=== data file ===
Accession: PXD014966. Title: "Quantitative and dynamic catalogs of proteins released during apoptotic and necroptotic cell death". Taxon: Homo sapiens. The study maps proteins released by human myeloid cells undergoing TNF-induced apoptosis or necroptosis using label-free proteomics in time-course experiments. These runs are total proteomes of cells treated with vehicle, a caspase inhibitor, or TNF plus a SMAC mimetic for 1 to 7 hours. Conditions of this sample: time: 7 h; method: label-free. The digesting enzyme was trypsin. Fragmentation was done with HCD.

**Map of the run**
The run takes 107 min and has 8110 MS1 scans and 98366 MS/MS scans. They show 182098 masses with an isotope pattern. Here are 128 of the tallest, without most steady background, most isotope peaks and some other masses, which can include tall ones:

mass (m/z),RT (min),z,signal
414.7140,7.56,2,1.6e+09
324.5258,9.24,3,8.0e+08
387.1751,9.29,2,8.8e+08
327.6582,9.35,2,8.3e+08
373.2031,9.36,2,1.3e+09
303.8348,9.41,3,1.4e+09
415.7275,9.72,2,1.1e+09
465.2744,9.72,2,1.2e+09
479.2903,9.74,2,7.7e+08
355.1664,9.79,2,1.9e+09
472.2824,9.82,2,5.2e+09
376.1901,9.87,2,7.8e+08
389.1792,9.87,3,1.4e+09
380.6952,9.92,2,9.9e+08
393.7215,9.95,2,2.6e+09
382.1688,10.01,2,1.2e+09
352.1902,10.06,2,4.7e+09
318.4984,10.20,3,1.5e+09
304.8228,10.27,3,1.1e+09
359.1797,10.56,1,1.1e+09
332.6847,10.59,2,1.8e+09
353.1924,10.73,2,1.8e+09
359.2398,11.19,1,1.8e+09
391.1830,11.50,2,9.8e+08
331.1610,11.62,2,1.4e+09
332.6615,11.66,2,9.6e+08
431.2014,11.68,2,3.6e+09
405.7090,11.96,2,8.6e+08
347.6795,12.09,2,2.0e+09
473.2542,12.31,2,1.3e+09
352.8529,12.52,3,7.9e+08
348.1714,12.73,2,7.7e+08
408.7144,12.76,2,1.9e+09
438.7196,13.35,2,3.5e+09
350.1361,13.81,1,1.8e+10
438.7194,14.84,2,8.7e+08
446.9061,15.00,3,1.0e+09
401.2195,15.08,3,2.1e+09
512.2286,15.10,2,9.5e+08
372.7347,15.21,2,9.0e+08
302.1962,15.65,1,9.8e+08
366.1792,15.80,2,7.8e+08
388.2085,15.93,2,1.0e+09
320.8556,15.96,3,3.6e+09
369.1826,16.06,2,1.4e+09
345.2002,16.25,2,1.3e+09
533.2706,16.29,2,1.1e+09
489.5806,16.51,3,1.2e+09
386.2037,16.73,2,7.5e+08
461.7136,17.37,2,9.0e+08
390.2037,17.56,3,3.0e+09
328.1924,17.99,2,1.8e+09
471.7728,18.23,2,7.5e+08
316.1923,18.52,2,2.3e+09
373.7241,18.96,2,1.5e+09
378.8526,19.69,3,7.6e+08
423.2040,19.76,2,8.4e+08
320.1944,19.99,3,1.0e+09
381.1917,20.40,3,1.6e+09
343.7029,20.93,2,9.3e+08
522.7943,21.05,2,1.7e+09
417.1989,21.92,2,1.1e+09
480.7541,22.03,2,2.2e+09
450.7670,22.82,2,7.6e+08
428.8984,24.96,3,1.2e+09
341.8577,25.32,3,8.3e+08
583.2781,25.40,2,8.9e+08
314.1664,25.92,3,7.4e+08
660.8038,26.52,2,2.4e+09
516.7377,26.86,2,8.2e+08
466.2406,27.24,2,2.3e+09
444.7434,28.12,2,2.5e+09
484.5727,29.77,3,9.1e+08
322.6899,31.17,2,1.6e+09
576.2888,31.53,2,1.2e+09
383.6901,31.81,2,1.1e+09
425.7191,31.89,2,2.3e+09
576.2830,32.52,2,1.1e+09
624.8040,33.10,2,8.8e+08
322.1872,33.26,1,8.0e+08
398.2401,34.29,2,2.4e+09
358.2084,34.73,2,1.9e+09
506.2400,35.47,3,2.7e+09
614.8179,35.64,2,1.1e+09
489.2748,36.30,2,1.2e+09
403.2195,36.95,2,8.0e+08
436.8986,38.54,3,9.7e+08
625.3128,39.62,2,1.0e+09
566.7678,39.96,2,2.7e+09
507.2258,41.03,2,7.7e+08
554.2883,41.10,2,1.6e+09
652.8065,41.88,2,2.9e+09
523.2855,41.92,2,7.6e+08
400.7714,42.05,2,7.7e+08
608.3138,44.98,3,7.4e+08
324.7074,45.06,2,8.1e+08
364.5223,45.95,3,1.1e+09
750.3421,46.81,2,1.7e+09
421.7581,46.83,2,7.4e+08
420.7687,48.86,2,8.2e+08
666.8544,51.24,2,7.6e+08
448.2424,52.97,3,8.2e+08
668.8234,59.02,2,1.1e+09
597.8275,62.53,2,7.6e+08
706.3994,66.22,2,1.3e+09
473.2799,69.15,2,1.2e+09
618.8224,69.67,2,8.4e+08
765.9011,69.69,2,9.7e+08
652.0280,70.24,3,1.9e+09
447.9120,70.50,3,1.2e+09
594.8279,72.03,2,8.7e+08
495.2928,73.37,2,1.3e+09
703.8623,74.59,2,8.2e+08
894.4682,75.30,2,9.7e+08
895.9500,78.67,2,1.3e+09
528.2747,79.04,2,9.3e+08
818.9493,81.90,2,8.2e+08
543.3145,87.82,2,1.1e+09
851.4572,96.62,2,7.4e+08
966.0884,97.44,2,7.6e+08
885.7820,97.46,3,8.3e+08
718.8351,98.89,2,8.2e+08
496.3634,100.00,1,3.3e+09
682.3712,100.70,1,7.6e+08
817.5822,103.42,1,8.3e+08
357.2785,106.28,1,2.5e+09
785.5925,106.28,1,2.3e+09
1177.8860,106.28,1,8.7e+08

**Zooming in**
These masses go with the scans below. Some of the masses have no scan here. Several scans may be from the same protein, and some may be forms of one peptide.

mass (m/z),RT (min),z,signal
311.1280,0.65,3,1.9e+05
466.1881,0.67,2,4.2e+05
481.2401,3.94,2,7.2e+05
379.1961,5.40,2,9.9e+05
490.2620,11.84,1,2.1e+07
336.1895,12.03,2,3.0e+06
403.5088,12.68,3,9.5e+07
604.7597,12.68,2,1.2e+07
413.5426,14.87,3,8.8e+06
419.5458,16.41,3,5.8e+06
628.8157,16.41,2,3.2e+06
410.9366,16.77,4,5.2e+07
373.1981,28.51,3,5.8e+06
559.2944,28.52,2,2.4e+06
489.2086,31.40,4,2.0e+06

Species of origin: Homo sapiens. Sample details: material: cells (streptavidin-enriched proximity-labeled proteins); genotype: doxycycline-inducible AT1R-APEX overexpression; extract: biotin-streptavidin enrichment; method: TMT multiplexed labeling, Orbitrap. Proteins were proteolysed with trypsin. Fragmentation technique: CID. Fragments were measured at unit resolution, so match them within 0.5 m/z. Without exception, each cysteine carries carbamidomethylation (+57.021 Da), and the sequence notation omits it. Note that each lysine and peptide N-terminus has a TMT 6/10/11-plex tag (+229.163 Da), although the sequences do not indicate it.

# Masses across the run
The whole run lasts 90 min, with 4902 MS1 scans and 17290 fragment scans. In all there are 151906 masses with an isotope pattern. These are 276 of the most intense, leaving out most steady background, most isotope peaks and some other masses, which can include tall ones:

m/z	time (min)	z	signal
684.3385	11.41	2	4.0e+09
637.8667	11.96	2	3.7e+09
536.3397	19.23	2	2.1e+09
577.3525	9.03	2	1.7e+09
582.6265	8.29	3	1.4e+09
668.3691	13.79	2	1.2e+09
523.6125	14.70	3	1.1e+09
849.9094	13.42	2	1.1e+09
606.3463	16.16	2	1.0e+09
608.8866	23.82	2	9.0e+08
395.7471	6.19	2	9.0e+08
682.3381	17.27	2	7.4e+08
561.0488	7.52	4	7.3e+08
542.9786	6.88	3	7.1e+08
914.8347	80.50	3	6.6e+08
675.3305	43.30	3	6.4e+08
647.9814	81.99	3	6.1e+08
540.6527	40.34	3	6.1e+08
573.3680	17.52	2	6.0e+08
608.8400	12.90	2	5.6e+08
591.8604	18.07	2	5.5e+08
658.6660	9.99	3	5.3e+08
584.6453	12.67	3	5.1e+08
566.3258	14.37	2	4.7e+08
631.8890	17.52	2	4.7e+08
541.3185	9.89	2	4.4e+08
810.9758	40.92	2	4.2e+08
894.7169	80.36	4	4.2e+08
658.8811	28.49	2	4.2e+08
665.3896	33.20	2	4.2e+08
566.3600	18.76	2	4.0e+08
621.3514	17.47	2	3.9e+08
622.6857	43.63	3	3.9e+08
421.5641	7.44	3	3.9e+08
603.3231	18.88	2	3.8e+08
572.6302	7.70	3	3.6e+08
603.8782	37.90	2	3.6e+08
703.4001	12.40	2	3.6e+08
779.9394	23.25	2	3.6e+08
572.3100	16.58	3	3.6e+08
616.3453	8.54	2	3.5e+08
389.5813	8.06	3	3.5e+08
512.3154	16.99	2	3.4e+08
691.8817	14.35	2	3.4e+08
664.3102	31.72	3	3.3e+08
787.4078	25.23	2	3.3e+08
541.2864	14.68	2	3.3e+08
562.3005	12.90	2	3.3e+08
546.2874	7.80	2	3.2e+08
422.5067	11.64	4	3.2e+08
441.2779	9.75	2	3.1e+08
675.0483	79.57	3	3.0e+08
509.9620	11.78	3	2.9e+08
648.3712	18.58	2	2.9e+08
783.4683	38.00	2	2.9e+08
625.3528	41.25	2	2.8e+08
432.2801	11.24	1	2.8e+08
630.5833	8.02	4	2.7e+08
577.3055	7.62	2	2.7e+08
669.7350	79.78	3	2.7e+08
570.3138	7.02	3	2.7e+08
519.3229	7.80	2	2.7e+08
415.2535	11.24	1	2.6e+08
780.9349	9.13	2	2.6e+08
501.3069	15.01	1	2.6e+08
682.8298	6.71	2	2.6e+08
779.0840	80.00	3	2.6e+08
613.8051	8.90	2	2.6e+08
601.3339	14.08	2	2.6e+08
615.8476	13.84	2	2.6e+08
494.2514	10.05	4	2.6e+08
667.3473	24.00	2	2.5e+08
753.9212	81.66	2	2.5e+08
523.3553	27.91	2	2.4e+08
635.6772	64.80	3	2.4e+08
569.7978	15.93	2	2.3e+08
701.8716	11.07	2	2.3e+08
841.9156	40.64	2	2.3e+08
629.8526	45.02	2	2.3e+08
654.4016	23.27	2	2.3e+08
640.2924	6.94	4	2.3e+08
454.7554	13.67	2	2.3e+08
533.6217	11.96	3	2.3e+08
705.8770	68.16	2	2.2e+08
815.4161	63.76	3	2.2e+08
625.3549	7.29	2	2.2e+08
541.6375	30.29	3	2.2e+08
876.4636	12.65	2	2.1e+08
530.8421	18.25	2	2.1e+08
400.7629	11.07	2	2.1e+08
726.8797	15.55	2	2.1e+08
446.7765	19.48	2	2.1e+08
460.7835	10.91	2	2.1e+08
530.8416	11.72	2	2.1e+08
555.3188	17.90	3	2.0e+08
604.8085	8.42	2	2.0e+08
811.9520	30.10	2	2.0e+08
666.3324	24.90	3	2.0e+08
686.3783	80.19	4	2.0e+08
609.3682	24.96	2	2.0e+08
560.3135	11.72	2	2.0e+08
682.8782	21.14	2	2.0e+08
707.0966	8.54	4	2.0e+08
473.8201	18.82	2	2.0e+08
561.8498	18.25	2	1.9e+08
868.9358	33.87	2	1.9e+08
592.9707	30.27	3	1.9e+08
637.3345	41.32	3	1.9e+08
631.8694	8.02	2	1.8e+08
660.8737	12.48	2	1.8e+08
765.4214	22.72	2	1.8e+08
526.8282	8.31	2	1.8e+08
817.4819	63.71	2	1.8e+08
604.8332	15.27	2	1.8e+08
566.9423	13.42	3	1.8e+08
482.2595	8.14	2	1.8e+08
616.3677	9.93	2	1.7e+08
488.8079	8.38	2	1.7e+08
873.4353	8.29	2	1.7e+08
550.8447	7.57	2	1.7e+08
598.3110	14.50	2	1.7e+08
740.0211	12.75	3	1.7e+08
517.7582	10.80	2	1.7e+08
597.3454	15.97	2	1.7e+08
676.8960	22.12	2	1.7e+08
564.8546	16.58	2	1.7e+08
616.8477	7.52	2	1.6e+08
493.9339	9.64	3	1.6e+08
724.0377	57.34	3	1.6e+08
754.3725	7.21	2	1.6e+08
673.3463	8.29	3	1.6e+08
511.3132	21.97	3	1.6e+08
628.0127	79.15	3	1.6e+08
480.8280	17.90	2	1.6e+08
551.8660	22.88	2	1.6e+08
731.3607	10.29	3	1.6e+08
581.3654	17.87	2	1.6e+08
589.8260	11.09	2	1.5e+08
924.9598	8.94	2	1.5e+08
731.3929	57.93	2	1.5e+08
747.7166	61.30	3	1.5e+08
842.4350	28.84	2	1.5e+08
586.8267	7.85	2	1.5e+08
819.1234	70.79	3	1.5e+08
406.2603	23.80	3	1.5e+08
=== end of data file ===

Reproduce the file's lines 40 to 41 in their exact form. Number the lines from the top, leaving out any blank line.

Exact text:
438.7194,14.84,2,8.7e+08
446.9061,15.00,3,1.0e+09